What is Psilocybin or Magic Mushrooms? - Buy Weed Online GasDank | Canada's Best Online Dispensary

What is Psilocybin or Magic Mushrooms?

Mushrooms that contain psilocybin, a naturally occurring psychoactive and hallucinogenic chemical, are known as “dungeness crabs” or “magic mushrooms.” According to the Substance Abuse and Mental Health Services Administration (SAMHSA), psilocybin is one of the most well-known psychedelics.

Psilocybin is a Schedule I drug in the United States, implying that it has a high potential for misuse and no currently accepted medical use.

How to Recognize Shrooms

Mushrooms that have been dried are a lovely shade of golden or yellow. They’re roughly the size of a nickel, with slender white-gray stems and dark brown caps that lighten to whitish or white in the middle. Dried mushrooms are a dull gold color with patches of off-white dotted throughout.

Mushrooms can be cooked, combined with food, or brewed as a tea for consumption. They may also be blended with cannabis or tobacco to produce a smokeable product. Liquid psilocybin is also accessible, which is the naturally occurring psychedelic drug present in liberty caps. The liquid is clear brown and comes in a tiny vial inside a small glass bottle.

What Do Magic Mushrooms Do?

Mushrooms, also known as magic mushrooms or psilocybin mushrooms, are psychedelic drugs that can make you think you’re seeing, hearing, and feeling things that aren’t really there. The effects of magic mushrooms, on the other hand, are highly random and thought to be influenced by external circumstances.

The effects of magic mushrooms are dependent on a variety of factors, including dose, age, weight, personality, emotional state, environment, and mental health history.

What the Experts Say

Some people have experienced anxiety, horror visions, paranoia, and confusion after eating magic mushrooms.

The term “bad trip” is used to describe a negative experience that persons have while taking magic mushrooms. Magic mushrooms have been consumed by Native Americans and Europeans for thousands of years for both spiritual and medical purposes.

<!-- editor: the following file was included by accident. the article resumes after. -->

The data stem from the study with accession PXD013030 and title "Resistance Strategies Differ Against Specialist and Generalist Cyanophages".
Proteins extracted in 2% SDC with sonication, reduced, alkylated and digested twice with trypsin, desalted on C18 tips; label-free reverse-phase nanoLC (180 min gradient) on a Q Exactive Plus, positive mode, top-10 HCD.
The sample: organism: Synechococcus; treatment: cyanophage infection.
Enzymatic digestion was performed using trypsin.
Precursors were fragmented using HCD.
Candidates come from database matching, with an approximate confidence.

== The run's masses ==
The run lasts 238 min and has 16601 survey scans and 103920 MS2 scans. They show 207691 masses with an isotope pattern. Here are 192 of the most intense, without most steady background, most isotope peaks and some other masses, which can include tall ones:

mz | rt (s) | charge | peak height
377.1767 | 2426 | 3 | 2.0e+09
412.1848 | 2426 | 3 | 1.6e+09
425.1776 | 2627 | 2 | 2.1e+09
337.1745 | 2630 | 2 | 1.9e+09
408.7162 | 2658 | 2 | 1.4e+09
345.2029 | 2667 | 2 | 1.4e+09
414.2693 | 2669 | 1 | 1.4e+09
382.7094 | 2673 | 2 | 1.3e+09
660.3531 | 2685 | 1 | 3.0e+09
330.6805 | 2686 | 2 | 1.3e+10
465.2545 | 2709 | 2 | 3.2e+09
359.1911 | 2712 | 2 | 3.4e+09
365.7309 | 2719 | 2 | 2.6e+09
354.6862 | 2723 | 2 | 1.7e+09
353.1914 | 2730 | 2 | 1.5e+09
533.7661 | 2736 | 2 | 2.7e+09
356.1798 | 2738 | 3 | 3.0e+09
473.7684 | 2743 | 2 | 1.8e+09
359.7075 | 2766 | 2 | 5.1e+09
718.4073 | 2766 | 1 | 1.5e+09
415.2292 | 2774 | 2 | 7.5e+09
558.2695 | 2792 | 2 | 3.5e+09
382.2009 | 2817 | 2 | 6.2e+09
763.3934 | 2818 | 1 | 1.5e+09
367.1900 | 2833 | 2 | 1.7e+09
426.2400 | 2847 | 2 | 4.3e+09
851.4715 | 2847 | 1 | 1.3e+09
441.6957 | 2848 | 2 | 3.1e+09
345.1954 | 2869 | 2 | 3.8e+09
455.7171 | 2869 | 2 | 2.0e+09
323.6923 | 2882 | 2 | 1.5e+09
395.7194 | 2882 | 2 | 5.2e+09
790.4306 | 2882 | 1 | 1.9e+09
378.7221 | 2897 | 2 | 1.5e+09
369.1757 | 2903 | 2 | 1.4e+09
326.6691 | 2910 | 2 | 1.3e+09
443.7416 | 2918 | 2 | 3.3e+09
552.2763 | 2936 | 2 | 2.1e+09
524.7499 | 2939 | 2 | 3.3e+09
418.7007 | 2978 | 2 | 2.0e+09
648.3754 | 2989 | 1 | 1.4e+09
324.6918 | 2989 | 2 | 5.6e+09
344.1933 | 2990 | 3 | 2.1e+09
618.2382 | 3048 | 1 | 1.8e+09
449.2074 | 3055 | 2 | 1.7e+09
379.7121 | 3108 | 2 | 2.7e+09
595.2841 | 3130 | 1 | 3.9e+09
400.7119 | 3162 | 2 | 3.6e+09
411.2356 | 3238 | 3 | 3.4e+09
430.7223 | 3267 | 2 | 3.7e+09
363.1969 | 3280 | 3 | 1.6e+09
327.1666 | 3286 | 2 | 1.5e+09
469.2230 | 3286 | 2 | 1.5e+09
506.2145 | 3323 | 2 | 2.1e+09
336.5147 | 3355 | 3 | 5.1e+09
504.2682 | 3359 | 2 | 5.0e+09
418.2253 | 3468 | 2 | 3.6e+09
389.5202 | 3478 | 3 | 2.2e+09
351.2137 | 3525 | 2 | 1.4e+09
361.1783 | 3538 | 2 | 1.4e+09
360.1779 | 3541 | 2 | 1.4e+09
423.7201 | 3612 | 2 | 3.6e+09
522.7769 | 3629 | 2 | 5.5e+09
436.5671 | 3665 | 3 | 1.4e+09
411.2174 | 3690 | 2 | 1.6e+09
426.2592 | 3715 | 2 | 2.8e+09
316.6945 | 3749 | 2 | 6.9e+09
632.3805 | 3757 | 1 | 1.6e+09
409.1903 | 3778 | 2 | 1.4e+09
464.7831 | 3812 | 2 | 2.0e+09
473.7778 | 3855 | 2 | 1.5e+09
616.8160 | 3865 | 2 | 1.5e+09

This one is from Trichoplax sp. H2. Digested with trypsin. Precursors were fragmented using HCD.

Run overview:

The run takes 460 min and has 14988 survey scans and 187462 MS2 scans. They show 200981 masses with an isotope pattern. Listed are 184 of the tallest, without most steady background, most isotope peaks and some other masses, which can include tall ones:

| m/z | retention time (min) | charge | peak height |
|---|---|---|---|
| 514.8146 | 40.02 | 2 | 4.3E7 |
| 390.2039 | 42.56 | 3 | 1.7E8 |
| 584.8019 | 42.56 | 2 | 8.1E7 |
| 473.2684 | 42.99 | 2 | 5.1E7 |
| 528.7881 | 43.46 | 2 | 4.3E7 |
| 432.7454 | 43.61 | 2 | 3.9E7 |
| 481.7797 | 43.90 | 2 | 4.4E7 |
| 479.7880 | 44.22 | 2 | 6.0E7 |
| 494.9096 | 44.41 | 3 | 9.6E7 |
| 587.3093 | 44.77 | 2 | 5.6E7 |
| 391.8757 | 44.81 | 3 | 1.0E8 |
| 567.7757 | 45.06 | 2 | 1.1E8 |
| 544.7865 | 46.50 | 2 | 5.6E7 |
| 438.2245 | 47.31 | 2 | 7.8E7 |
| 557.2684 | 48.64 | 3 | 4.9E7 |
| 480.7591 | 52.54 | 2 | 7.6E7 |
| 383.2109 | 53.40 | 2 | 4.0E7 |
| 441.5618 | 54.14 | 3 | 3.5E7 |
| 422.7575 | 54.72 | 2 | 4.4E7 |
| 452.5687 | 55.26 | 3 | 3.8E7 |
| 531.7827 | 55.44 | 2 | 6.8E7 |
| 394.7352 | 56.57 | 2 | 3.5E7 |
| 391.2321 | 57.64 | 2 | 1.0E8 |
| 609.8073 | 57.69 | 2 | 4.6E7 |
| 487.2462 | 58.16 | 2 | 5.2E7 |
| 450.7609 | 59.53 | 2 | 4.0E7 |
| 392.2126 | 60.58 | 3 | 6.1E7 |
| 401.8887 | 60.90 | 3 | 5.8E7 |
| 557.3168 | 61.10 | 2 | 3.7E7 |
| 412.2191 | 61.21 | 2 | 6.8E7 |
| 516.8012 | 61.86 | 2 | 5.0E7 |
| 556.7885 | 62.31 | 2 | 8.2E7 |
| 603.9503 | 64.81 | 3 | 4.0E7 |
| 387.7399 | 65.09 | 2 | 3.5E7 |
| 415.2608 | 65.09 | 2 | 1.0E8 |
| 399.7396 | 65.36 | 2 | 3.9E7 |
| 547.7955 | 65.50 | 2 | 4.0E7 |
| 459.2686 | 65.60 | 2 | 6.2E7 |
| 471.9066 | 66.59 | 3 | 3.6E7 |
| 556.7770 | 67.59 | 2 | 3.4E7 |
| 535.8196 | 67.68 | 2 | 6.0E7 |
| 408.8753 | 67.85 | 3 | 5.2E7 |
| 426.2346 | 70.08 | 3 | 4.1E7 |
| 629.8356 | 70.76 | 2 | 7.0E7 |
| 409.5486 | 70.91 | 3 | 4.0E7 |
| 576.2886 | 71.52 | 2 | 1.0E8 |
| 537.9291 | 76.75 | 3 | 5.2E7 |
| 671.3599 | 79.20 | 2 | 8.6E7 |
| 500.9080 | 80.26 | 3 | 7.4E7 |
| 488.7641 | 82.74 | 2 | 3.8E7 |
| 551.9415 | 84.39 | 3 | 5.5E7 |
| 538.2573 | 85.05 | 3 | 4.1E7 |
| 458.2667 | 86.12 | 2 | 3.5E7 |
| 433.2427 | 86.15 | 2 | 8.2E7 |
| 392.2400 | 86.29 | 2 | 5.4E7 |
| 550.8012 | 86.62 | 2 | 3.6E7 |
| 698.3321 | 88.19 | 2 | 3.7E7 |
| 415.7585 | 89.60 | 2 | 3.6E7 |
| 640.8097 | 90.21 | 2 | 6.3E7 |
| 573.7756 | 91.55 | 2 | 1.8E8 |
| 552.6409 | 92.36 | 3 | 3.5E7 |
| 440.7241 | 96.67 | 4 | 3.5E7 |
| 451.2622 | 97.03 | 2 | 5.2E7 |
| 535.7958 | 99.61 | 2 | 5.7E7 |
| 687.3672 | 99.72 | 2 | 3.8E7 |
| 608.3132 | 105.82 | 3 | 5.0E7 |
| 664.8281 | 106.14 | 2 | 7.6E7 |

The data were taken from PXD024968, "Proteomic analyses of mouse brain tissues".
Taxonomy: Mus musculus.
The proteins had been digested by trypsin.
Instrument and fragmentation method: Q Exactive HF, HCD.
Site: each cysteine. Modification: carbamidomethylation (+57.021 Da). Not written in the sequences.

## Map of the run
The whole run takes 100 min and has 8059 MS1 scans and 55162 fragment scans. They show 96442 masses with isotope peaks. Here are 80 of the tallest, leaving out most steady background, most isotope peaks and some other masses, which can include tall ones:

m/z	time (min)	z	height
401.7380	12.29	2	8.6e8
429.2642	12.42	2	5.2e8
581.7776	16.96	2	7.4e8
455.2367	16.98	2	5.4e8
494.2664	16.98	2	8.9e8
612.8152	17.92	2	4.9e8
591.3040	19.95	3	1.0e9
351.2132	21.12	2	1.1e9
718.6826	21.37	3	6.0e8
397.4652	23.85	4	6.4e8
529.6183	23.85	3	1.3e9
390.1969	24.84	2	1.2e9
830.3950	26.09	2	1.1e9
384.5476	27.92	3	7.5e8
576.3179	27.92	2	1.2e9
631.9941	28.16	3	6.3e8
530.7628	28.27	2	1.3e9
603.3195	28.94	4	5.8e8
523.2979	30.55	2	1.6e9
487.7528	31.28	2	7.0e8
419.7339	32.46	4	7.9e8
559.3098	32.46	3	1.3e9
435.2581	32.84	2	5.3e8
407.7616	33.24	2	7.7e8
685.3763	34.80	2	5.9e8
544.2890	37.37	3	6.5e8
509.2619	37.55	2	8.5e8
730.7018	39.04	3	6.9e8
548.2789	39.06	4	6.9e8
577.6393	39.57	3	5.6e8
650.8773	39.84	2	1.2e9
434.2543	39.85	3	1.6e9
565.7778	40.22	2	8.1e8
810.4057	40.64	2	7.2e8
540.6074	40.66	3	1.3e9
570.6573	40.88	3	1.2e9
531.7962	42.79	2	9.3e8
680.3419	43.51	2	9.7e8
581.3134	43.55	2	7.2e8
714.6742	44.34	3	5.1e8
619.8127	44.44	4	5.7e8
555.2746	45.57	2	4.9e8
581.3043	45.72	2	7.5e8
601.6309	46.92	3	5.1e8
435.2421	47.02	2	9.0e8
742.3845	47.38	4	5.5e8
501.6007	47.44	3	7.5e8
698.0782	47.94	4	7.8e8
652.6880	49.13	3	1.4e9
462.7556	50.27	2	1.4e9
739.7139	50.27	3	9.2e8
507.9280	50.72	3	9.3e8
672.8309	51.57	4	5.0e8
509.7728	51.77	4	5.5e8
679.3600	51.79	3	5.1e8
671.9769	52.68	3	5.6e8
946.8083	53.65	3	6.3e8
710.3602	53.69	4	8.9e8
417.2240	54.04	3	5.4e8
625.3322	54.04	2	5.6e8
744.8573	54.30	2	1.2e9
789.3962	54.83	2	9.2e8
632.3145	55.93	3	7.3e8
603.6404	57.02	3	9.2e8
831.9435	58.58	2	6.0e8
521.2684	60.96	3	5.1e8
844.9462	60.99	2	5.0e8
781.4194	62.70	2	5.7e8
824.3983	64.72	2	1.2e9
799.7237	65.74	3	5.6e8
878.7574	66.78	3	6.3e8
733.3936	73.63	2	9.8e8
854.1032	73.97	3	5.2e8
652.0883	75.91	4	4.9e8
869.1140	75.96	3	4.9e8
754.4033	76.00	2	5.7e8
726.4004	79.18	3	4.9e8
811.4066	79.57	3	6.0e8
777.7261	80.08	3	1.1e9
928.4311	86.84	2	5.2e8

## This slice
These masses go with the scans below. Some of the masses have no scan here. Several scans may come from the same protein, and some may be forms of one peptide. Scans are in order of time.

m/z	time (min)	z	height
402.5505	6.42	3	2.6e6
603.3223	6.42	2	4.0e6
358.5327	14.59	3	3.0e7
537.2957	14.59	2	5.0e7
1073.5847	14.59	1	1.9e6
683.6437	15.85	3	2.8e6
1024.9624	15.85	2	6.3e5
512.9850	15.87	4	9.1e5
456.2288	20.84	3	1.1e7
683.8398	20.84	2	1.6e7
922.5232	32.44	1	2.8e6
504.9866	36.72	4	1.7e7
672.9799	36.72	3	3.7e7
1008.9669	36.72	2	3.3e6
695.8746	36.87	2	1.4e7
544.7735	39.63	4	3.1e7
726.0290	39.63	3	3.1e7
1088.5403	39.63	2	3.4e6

Shrooms are believed to have mystical qualities and are connected with spiritual encounters and self-discovery for centuries. Many people think that naturally occurring psychedelics such as magic mushrooms, marijuana, and mescaline are holy plants that allow people to achieve greater spiritual states. Others use magic mushrooms to feel pleasure, closeness, and a distorted sense of time.

The psilocybin in the mushrooms is metabolized to psilocin in the body, which is thought to alter serotonin levels in the brain and cause unusual and strange perceptions. The effects begin 20 to 40 minutes after ingestion and last around 6 hours, just as psilocin takes to be metabolized and eliminated.

Outside of a clinical setting, researchers recommend against self-medicating with psilocybin since it may be more difficult to manage your anxiety while under the influence (potentially resulting in a bad trip), you may take too much of a dose, and it’s impossible to know if you’re getting pure psilocybin if you’re purchasing it from an unlicensed vendor.

Individuals with pre-existing mental health issues are also more likely to suffer negative effects from psilocybin.

Off-Label or Recently Approved Uses

In 2018, researchers from Johns Hopkins University called for psilocybin’s reclassification from Schedule I to Schedule IV, which would allow for medical use.

Psilocybin has been studied in humans for the treatment of depression, nicotine and alcohol addictions, as well as other substance use disorders. Individuals who were diagnosed with life-threatening cancer have shown that magic mushrooms can help reduce stress.

People who self-medicated with tiny dosages of psilocybin were able to get rid of cluster headaches without experiencing any psychedelic side effects, according to one study.

The Center for Psychedelic and Consciousness Research at Johns Hopkins is also studying how psychedelics impact a variety of diseases such as:

  • Alzheimer’s disease
  • Anorexia nervosa
  • Opioid addiction
  • Post-traumatic stress disorder (PTSD)
  • Post-treatment Lyme disease syndrome

In 2019, Denver was the first to decriminalize psilocybin. Oakland was the second city to do so less than a month later. Other cities in the United States have also followed suit, including Santa Cruz in California and Ann Arbor in Michigan.

A bill was passed in the city of Cleveland, which restricts law enforcement from spending resources to impose criminal penalties on individuals in possession of psilocybin. However, Oregon became the first state to legalize psilocybin-assisted psychotherapy in 2020.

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Common Side Effects of Mushrooms

Hallucinogens have the potential to induce psychological and emotional issues as well as accidents while under their influence. Magic mushrooms are frequently mixed with alcohol and other substances among teenagers, posing additional psychological and physical dangers.

The amount of psilocybin and psilocin in any given magic mushroom is unknown, and mushrooms vary considerably in terms of psychoactive ingredients. This implies that determining how long, strong, and specific a person’s “trip” will be is extremely difficult.

A pleasant experience marked by a feeling of relaxation or drowsiness may develop into a frightening experience with hallucinations, delusions, and panic when shrooms are eaten. In the worst-case scenario, magic mushrooms have been known to induce convulsions.

Physical and mental adverse effects are possible with magic mushrooms.

Physical effects:

  • Dilated pupils
  • Drowsiness
  • Headaches